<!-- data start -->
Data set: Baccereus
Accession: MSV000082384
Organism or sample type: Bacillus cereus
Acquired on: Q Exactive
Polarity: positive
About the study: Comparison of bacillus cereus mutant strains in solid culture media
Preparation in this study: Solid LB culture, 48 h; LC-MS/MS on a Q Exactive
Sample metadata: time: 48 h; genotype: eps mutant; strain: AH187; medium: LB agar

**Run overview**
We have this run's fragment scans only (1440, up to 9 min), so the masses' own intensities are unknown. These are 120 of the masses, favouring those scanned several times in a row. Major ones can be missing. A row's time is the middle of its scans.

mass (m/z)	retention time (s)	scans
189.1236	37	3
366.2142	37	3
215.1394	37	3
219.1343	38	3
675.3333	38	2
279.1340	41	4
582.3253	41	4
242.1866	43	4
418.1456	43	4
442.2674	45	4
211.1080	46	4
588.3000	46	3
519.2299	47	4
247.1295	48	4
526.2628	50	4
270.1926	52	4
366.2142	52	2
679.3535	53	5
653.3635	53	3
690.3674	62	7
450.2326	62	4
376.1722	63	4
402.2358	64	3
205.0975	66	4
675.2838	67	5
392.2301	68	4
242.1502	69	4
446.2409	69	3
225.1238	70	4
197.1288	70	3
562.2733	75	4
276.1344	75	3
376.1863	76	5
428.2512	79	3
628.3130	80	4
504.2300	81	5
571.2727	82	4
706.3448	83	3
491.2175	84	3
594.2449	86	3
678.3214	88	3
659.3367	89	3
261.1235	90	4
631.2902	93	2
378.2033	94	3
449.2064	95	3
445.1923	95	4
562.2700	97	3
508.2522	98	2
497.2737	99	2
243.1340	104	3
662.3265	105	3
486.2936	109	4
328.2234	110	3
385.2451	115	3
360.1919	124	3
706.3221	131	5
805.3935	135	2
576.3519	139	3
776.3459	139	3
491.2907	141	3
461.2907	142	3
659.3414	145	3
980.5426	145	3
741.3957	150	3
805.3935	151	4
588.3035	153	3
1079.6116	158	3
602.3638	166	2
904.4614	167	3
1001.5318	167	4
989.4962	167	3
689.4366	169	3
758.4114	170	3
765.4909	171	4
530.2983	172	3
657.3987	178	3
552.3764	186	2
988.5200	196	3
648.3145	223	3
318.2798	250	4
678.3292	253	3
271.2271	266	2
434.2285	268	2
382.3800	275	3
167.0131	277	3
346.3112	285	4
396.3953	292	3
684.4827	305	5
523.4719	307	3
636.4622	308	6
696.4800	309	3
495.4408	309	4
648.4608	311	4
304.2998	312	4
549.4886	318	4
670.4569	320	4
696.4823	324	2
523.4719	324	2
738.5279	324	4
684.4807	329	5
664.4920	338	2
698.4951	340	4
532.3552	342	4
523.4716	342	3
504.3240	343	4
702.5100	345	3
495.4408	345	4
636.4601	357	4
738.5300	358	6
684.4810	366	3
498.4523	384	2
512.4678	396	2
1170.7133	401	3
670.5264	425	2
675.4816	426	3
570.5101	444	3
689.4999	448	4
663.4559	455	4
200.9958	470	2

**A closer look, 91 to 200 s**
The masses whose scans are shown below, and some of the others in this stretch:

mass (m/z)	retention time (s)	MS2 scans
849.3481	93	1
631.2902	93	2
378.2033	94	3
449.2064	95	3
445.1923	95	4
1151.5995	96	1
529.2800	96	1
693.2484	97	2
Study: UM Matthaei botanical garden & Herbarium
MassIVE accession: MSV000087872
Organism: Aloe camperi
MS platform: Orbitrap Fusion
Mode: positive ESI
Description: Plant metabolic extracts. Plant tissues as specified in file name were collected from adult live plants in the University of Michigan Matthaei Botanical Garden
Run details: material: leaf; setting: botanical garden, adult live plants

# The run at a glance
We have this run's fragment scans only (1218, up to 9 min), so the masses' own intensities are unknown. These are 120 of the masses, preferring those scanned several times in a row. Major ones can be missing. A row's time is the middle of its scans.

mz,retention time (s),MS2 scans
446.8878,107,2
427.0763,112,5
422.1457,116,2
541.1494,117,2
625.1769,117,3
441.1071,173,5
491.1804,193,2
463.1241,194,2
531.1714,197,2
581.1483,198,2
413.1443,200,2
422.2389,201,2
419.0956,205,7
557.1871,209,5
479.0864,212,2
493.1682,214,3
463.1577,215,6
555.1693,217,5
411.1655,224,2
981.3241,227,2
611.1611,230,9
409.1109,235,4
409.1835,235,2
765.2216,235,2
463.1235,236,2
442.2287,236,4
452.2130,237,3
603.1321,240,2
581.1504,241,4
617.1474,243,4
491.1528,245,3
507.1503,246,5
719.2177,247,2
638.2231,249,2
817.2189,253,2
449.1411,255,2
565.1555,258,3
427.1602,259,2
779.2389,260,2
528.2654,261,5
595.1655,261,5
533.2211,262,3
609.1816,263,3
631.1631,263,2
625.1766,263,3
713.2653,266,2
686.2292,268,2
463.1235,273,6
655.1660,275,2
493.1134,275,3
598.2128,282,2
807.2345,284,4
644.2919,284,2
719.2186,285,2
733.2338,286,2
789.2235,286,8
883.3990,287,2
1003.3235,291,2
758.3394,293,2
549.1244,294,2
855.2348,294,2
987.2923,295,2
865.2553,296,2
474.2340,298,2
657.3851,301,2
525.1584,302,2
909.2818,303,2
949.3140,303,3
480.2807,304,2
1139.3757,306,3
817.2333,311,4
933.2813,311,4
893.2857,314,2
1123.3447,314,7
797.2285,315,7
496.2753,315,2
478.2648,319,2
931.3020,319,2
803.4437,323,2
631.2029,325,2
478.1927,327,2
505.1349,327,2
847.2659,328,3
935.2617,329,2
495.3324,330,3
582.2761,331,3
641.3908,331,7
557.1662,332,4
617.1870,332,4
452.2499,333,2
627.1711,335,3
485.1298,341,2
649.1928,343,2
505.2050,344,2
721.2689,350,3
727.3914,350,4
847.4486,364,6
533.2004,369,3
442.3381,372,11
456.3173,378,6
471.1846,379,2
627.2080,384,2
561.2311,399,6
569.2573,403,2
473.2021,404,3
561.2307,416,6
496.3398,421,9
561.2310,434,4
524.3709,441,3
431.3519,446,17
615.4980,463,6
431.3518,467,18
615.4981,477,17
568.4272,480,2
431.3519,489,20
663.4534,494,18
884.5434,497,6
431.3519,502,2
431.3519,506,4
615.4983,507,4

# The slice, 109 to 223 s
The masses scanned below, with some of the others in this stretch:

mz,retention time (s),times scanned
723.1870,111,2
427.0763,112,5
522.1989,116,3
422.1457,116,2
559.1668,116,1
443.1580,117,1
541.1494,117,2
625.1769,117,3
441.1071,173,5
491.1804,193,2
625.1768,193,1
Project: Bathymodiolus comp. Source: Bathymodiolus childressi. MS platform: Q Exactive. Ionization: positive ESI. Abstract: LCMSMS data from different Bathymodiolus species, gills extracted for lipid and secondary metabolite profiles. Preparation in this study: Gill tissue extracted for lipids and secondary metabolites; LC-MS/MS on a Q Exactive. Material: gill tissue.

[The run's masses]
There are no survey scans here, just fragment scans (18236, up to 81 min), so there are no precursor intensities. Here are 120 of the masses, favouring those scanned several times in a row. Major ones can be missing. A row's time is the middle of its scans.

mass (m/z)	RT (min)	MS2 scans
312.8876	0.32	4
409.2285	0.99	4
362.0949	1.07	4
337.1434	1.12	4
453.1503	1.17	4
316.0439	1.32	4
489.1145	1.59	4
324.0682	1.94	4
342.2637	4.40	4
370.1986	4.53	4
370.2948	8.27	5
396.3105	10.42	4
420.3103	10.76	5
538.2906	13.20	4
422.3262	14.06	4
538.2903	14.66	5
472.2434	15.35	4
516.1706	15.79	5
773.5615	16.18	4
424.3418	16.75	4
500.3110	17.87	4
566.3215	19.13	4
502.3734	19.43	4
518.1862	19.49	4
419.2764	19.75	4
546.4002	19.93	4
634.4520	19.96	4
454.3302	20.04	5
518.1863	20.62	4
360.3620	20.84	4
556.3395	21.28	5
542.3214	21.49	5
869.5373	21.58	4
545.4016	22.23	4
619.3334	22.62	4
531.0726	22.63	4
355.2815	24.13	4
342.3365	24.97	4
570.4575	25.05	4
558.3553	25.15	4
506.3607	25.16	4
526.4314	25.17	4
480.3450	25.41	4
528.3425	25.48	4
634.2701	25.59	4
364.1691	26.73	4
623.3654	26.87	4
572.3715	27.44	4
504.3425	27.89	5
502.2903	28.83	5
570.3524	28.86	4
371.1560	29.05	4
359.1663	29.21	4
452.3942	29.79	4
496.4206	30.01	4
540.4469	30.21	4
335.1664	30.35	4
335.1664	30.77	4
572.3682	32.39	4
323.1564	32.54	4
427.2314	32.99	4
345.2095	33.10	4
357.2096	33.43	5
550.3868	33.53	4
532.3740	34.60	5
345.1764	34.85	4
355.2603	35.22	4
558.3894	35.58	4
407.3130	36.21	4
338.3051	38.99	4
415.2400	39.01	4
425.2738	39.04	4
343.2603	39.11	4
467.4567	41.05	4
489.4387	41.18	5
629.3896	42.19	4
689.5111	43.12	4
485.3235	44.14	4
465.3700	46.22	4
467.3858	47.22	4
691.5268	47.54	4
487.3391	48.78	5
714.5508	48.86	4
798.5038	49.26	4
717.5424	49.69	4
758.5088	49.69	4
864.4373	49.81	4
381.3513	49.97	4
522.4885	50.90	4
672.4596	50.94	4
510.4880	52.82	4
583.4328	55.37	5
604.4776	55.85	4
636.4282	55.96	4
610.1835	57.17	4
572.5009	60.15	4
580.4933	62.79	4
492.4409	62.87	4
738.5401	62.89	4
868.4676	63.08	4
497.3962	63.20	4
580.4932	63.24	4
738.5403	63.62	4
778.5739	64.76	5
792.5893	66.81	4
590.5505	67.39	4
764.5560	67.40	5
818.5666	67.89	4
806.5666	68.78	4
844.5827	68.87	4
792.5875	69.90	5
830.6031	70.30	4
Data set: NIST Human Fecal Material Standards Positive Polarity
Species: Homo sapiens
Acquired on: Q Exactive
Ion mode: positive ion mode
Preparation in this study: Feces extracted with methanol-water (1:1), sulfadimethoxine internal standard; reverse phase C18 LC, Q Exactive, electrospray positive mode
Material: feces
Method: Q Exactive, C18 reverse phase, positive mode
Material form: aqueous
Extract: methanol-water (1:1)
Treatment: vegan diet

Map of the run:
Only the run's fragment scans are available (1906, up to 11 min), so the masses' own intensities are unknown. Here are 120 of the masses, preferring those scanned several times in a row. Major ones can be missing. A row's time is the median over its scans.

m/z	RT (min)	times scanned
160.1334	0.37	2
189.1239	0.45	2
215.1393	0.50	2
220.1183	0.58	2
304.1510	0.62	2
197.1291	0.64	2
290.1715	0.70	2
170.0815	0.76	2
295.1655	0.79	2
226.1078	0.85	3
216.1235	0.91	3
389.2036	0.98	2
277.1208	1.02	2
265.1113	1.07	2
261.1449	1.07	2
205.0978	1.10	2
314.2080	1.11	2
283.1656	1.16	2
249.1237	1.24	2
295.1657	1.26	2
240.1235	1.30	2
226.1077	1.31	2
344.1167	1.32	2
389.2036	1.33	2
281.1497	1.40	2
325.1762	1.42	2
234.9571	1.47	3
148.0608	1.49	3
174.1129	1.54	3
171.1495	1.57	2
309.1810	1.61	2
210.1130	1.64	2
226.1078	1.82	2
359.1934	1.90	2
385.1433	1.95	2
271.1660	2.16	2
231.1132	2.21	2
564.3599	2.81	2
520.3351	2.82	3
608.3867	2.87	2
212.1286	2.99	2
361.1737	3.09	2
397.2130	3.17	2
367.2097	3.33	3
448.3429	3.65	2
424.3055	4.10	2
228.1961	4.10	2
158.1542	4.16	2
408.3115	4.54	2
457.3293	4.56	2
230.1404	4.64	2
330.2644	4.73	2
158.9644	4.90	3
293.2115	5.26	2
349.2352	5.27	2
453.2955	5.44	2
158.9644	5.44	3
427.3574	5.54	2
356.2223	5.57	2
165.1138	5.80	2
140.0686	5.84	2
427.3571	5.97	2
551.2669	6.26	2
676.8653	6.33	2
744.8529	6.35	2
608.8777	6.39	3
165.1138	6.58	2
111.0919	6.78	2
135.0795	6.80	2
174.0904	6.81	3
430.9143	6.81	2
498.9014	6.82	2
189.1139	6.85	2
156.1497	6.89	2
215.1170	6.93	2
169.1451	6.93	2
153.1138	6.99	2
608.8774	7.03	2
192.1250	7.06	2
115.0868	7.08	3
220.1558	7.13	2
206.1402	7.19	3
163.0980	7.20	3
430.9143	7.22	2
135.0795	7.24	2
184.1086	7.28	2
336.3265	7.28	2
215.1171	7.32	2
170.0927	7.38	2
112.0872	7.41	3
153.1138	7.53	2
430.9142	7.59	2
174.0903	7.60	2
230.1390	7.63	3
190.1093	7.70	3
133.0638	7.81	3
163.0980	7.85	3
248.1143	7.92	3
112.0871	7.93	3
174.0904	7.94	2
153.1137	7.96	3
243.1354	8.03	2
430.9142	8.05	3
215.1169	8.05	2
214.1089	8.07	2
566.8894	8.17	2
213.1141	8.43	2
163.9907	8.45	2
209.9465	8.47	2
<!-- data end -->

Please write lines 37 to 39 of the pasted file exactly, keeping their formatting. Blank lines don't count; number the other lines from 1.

392.2301	68	4
242.1502	69	4
446.2409	69	3